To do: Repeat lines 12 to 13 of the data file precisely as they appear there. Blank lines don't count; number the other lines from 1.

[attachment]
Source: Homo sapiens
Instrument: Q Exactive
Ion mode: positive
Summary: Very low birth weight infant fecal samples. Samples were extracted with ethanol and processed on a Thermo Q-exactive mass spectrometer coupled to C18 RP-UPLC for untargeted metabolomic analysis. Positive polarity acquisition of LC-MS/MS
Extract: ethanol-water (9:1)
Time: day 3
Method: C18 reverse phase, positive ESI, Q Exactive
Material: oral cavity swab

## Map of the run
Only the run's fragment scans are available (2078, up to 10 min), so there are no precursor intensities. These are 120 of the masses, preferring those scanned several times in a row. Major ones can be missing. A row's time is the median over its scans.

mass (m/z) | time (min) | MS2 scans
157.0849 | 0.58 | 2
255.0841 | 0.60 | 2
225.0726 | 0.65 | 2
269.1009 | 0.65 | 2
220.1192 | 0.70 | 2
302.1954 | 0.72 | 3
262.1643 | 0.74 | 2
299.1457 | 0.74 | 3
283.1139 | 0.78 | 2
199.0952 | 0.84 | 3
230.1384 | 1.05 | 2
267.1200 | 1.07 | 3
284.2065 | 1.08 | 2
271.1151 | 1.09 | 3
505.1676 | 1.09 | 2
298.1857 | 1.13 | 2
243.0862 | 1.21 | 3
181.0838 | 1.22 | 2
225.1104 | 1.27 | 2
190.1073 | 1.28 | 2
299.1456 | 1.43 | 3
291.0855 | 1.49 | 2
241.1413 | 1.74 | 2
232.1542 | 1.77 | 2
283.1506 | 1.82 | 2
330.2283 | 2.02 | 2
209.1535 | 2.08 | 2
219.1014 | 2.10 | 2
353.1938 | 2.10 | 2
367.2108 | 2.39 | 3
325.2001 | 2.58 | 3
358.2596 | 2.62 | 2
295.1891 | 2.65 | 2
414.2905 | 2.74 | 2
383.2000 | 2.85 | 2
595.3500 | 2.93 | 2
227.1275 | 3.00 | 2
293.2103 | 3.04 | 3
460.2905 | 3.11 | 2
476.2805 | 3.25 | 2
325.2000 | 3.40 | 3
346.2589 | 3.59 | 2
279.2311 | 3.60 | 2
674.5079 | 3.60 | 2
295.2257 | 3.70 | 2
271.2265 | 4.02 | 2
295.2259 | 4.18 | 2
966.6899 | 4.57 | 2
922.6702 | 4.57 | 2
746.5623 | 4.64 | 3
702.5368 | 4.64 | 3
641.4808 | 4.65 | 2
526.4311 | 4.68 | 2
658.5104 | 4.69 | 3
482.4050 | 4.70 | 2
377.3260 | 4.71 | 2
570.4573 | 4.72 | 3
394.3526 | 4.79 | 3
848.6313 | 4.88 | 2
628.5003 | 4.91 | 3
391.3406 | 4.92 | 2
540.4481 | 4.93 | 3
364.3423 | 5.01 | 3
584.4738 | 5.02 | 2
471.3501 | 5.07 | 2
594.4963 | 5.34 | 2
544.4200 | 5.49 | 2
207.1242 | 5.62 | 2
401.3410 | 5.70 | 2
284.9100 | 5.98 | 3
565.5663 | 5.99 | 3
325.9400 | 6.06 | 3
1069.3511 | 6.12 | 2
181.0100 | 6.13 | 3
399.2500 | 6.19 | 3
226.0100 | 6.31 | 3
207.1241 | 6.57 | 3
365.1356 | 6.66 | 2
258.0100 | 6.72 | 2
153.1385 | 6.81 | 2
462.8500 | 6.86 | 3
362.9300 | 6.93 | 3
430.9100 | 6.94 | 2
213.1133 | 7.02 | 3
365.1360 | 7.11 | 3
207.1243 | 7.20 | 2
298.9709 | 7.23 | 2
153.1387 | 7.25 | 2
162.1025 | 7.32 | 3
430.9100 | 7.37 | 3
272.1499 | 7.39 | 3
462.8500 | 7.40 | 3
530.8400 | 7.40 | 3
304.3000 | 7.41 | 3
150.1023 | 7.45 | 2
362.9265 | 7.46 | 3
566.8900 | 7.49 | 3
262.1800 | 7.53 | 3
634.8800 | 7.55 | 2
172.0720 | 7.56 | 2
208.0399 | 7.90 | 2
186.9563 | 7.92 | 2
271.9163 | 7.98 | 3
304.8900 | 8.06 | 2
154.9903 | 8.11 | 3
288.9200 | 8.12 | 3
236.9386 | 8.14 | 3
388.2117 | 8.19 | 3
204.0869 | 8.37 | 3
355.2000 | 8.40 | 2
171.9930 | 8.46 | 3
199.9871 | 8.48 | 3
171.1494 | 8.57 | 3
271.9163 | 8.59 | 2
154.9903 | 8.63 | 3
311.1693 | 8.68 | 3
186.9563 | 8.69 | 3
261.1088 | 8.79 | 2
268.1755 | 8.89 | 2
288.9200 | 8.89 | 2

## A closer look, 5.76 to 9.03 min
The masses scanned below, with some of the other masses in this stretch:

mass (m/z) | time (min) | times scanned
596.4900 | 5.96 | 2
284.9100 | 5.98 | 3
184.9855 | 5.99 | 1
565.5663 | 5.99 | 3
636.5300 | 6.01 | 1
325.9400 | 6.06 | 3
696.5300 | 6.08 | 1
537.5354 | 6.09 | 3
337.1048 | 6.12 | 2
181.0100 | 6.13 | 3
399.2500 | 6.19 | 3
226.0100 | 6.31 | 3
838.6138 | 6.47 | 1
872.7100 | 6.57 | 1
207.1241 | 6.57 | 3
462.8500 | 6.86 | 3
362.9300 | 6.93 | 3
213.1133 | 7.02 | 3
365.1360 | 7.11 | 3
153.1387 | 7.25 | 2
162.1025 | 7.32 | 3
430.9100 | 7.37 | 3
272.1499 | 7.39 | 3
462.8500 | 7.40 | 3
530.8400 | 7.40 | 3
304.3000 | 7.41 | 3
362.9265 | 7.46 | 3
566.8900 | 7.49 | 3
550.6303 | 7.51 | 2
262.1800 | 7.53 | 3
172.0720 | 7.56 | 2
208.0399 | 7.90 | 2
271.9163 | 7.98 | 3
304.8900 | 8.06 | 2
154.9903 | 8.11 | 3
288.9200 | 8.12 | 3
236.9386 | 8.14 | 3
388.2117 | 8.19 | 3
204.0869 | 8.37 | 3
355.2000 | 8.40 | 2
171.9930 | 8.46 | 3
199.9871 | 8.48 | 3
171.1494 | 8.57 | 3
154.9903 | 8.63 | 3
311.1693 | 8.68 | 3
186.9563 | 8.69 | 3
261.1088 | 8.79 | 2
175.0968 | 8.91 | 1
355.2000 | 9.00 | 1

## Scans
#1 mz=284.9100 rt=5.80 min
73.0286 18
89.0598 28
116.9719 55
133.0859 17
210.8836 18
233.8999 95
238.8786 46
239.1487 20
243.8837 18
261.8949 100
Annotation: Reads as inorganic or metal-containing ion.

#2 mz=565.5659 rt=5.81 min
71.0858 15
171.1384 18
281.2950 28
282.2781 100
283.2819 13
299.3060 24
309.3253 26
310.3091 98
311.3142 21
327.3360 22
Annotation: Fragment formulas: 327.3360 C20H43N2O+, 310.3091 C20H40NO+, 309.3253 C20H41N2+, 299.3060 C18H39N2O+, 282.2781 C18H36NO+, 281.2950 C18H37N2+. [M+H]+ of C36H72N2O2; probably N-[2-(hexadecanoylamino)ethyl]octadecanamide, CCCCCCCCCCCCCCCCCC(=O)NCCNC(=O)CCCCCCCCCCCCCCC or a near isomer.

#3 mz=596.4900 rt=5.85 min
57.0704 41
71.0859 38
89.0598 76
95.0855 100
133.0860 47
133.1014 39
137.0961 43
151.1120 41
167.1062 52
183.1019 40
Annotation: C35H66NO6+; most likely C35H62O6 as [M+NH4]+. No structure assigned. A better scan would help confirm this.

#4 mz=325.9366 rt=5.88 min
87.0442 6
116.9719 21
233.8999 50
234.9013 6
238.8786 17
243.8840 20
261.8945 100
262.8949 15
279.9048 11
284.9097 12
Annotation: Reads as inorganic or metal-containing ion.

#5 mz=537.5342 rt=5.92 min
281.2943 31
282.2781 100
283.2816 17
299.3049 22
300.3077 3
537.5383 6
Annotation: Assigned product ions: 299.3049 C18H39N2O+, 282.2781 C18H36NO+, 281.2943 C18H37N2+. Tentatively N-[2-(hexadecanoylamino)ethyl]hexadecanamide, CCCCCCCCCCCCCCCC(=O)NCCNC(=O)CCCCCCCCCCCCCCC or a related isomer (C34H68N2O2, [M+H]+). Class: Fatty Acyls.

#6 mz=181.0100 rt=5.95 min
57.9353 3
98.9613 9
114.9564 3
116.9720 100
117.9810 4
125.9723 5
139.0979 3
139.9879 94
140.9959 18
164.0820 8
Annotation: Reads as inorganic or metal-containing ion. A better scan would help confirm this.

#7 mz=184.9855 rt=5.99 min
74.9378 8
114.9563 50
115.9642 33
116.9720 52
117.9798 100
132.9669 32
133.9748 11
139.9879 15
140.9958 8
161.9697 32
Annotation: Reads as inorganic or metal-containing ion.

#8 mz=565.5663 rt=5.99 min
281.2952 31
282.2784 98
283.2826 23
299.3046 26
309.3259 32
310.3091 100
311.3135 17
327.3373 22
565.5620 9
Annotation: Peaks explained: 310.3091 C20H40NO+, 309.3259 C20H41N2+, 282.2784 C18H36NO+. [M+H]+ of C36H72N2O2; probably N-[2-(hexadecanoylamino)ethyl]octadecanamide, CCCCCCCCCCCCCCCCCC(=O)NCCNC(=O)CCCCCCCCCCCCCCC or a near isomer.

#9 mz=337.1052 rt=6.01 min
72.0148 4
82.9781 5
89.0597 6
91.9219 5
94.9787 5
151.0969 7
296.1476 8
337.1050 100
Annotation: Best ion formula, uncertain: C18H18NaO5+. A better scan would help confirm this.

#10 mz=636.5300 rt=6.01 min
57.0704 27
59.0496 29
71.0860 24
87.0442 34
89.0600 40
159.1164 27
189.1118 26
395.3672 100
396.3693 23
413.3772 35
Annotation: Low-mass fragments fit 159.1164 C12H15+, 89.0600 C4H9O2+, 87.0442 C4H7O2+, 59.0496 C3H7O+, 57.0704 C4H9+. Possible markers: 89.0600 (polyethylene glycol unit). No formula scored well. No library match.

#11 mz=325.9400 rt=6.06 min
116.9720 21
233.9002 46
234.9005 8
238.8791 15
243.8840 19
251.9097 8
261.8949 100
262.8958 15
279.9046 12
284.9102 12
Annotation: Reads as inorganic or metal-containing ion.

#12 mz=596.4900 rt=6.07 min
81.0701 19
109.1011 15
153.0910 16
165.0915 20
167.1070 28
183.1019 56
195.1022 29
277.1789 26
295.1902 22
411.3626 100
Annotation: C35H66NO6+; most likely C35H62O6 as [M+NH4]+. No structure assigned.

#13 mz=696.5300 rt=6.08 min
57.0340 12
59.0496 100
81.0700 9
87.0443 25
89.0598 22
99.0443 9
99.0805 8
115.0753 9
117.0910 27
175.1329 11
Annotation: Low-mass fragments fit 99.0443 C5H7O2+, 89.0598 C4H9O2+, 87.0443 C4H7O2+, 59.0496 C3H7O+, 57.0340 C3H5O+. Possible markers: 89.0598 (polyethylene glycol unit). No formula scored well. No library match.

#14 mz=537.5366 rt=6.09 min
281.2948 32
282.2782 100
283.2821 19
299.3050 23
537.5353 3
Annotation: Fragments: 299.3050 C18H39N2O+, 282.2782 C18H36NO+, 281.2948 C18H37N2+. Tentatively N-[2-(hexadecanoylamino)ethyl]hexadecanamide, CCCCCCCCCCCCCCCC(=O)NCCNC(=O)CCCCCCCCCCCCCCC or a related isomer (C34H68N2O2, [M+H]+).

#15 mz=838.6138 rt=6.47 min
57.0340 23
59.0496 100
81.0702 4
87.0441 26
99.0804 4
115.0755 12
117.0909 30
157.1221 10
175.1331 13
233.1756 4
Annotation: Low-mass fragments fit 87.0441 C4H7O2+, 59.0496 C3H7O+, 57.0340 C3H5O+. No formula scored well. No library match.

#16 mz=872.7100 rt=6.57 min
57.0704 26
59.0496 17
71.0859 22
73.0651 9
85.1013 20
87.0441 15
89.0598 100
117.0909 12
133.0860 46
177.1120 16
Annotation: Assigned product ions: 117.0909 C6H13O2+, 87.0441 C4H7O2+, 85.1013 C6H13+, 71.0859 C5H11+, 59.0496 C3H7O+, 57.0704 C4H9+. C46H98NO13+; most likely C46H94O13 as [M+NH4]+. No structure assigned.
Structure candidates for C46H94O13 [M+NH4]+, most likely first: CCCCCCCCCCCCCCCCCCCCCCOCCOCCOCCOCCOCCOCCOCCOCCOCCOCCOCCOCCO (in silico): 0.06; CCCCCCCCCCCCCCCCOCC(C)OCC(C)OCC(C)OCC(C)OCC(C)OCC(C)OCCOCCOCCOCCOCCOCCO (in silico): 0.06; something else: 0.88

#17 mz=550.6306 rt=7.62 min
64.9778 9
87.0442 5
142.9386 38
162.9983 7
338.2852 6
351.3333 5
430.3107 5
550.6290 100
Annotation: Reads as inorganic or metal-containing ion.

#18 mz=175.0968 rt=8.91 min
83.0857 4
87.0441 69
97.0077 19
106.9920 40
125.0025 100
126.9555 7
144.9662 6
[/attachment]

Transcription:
157.0849 | 0.58 | 2
255.0841 | 0.60 | 2